Perhaps my most serious concern is that the report reveals a serious ignorance of long-term trends and provides a distorted picture of both the reality and the progress of human rights, which in its turn shows a profound misunderstanding of political and social dynamics at play in Morocco, writes Driss El Yazami.
As the President of Morocco’s independent National Human Rights Council, a body recognized by the United Nations as pluralistic and independent from the executive power, I share the disappointment expressed by the Moroccan government – and others -- over the US State Department’s recent report on human rights. I share it with millions of my fellow Moroccans as well, who, while well aware that our country is not perfect, are also aware, and proud, of the human rights improvements we have made.
To begin with, the report has numerous methodological biases. First, it makes selective and incomplete references to the conclusions of the United Nations organs that monitor international human rights and have concluded that there has been positive improvement of human rights in Morocco. These bodies, because they include independent experts -- many of whom are American -- are best positioned to make an objective assessment. In 2014 and 2015, for example, the UN Committee on Economic and Social Rights and the Committee on the Rights of the Child praised Morocco’s institutional developments, the creation of agencies in charge of human rights, and the implementation of laws and policies aimed at human rights promotion. In addition, Morocco is a signatory to the main international human rights treaties and in the past few years has hosted UN Human Rights Council Special Rapporteurs and independent human rights experts; and we maintain a close interaction with UN treaty bodies.
Furthermore, the report doesn’t identify what international human rights instruments it is based on, which results in vagueness regarding the definition of the concepts (arbitrary detention, discrimination, enforced disappearances, torture, political prisoners, etc.) discussed. The research methods and data are neither transparent nor refined regarding the sources and diversity of the information; the ways in which the information has been collected; and the required updates -- many paragraphs are identical to those found in the 2014 report.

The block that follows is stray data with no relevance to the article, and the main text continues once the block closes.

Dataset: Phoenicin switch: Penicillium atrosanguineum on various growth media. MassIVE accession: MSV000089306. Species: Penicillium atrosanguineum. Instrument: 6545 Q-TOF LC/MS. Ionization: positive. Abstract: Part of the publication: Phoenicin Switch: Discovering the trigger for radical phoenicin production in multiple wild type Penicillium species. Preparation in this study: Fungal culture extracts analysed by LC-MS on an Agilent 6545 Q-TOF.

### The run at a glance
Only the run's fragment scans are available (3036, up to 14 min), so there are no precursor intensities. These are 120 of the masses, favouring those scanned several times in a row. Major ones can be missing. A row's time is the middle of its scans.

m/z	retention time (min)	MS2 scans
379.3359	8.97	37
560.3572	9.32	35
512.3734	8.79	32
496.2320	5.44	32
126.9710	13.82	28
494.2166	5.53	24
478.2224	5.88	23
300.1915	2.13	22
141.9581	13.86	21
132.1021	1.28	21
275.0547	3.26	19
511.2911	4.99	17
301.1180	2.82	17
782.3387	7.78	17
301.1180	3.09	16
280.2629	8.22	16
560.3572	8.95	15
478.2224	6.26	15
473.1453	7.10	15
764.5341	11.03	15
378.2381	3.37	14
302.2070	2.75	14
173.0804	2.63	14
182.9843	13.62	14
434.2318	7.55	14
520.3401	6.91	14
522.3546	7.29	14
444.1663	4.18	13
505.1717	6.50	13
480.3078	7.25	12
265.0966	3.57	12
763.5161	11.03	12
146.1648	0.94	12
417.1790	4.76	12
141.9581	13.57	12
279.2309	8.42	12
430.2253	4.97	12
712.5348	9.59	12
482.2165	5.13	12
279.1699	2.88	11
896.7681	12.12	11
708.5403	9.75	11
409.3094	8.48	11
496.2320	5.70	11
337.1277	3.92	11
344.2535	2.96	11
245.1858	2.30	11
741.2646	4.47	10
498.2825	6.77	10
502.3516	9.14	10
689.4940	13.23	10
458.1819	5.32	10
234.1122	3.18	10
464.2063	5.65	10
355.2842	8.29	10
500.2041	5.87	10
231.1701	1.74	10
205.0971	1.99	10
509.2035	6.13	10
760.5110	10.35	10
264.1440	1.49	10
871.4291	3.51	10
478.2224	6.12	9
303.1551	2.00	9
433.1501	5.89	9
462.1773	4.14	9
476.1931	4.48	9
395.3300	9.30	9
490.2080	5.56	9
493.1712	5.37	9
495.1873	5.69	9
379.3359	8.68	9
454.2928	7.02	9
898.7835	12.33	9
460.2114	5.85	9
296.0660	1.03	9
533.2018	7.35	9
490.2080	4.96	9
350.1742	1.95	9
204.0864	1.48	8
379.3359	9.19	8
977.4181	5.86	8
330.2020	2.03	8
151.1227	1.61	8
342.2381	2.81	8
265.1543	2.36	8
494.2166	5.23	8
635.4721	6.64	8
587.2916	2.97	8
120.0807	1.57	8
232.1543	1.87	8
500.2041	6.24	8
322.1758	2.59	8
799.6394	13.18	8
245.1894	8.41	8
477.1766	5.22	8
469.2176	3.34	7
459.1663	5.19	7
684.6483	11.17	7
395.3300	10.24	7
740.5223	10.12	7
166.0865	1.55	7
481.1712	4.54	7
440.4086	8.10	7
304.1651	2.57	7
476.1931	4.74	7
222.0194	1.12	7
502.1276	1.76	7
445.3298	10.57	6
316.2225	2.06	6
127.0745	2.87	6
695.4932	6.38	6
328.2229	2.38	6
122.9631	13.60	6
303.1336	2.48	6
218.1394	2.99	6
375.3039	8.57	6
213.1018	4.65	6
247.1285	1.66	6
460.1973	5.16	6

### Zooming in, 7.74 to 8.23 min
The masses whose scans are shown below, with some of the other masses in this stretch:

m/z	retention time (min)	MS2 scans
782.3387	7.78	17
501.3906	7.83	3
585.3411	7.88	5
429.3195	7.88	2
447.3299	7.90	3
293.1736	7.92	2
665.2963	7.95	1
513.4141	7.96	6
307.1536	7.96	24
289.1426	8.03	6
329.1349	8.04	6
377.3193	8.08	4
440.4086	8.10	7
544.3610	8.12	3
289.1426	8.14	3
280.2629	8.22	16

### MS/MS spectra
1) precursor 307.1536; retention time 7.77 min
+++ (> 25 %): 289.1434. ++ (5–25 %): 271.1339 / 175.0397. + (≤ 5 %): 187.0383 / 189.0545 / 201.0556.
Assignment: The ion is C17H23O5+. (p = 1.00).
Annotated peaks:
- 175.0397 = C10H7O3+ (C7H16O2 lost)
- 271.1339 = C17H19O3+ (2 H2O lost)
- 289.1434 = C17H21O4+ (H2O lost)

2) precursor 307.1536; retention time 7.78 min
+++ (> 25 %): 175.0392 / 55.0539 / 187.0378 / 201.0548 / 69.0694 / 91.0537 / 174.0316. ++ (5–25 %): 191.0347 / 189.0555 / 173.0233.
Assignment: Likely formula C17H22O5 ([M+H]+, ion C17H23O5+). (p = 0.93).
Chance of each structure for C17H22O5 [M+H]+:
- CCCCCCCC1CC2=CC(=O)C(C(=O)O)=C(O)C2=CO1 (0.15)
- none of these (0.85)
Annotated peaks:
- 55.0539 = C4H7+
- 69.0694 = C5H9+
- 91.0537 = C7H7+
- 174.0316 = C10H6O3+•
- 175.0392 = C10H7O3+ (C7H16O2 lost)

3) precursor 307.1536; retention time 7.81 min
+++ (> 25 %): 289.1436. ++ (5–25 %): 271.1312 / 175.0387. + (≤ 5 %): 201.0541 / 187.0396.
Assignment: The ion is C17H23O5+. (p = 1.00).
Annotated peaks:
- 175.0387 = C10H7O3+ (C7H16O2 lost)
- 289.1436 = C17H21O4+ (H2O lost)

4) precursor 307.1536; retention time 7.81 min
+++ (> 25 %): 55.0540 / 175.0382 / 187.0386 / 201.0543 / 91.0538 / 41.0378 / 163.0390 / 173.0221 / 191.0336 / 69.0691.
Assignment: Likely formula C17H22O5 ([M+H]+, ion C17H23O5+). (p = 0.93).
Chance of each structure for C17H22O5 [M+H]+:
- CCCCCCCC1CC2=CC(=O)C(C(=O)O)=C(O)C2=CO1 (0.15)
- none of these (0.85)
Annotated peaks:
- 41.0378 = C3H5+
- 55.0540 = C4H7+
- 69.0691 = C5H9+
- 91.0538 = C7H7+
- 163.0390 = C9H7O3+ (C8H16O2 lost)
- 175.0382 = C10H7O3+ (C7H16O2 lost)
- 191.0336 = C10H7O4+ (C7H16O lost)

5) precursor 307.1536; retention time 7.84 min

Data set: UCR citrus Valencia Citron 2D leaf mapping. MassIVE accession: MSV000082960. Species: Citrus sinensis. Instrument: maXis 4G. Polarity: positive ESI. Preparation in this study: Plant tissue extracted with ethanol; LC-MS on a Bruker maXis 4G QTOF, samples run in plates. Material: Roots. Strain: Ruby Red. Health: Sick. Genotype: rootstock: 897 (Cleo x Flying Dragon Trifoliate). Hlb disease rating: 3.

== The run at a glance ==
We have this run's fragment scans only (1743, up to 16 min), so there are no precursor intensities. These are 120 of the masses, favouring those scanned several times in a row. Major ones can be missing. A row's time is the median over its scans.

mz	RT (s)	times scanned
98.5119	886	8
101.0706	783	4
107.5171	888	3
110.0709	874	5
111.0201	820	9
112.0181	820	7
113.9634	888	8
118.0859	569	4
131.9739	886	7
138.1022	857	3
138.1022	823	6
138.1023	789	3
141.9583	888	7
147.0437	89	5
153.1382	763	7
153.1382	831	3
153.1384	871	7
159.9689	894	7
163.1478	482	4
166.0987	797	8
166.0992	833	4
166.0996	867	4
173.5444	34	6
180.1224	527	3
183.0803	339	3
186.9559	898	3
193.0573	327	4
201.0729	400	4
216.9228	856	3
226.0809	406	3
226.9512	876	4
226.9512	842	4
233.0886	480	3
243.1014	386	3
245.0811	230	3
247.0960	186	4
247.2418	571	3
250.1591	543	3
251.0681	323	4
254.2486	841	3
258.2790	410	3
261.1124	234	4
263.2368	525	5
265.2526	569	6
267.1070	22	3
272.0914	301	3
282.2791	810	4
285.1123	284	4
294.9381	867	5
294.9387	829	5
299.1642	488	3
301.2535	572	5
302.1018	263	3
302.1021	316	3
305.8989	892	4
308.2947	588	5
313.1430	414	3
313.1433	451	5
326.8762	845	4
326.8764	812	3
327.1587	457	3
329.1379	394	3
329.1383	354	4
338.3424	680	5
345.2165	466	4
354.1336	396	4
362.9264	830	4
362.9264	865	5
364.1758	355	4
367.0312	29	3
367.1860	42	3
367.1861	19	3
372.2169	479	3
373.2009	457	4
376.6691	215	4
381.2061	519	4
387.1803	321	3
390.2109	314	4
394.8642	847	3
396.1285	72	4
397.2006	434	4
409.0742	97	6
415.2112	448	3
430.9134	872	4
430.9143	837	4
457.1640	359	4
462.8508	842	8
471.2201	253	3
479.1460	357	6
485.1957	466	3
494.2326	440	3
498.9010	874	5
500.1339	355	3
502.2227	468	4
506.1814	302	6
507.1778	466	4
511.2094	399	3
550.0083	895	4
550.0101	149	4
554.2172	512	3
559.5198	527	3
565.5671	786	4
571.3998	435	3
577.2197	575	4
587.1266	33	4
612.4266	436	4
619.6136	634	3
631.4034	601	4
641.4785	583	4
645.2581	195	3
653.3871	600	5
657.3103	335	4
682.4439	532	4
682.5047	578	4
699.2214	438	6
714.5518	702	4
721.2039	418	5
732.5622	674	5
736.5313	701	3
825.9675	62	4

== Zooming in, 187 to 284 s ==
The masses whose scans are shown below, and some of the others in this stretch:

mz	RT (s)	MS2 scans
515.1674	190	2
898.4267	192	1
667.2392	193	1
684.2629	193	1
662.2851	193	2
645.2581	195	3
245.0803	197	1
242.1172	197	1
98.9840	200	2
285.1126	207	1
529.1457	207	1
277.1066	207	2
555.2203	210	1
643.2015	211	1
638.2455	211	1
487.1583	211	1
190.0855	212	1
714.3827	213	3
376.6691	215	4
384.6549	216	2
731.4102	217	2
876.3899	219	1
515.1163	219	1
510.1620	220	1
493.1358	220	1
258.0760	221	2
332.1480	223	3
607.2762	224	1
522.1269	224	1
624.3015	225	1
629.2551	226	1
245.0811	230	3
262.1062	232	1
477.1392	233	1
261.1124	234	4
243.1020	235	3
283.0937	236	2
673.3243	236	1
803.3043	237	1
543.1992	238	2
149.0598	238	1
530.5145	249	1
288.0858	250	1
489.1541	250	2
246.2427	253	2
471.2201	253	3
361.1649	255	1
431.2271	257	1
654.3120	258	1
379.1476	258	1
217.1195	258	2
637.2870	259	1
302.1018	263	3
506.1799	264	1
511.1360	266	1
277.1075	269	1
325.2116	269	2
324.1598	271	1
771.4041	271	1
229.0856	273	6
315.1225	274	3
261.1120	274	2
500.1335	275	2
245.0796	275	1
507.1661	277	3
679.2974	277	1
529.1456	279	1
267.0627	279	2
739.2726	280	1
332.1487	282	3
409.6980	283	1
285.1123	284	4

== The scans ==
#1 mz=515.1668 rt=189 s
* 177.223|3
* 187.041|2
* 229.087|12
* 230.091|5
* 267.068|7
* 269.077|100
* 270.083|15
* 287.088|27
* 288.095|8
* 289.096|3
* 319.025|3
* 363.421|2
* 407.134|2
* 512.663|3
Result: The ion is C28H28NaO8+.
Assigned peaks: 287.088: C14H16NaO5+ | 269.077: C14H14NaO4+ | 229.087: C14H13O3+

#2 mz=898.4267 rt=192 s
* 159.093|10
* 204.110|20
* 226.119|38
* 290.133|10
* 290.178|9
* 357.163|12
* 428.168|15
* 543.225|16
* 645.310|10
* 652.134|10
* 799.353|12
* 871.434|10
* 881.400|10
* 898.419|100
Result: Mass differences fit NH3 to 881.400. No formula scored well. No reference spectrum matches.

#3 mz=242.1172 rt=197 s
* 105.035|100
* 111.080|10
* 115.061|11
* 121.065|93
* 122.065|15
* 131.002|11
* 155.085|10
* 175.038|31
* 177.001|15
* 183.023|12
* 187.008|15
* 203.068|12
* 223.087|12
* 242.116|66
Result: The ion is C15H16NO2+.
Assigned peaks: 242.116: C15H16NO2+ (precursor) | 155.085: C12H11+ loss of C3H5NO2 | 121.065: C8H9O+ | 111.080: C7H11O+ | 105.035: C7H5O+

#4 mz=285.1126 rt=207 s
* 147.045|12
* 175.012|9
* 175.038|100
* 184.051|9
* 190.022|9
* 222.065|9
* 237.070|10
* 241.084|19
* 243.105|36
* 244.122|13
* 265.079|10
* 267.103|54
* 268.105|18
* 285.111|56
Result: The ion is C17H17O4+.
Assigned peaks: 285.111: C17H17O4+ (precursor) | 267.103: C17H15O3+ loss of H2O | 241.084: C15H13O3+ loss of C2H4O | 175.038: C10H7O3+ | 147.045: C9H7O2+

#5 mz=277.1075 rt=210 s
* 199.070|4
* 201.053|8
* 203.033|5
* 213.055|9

Perhaps my most serious concern is that the report reveals a serious ignorance of long-term trends and provides a distorted picture of both the reality and the progress of human rights, which in its turn shows a profound misunderstanding of political and social dynamics at play in Morocco.
For several decades, at the very least since the first Gulf War, the world has been preoccupied with the question of how to bring change to the Middle East and North Africa. In other words, we have all been – and still are -- concerned with what is needed to establish and consolidate democracy and human rights for the people, and with the ways international partners, mainly the United States, can play an active role.
By now it is clear that a successful process of democratic reform can only develop from within, and that it requires a true alchemy of many ingredients: firm political will at the head of government, modern constitutional framework, strong and delineated institutions, free press, diverse media, and dynamic civil society. Finally, civil peace and stability are essential, too.
We have this in Morocco. And we also have an open and thorough discussion going on about what still needs to be done in terms of access to justice, equality, human rights of persons with disabilities, and other social reforms. The many reports easily available on our website and those of other independent institutions and NGOs, as well as our continued work speaking out about these issues and sharing information about the progress and obstacles we face, make that very clear. Not only do we know it, but we write and do a lot about it.
The annual report that I presented to the Moroccan Parliament in June 2014, and which engaged numerous political groups and the government itself in a lively discussion regarding potential reforms, is yet another example of our awareness and our willingness to improve the human rights situation in Morocco.
The portrayal of Morocco in the State Department’s report is bluntly distorted, decontextualized and schematic; and it overlooks the capacity of the actors in Moroccan society to engage with difficult issues and to discuss them peacefully in pursuit of a reform roadmap, while protecting our internal stability and regional security. This ability to calmly talk over sensitive topics (death penalty, abortion, etc.) and to progressively adopt reforms is an impressive distinction that defines the Moroccan approach. To ignore its power in fueling Morocco’s ongoing reform process is unfair and harms potential cooperation between the US and Morocco in the ceaseless quest for human rights and democracy.
Driss El Yazami is the President of Morocco's National Human Rights Council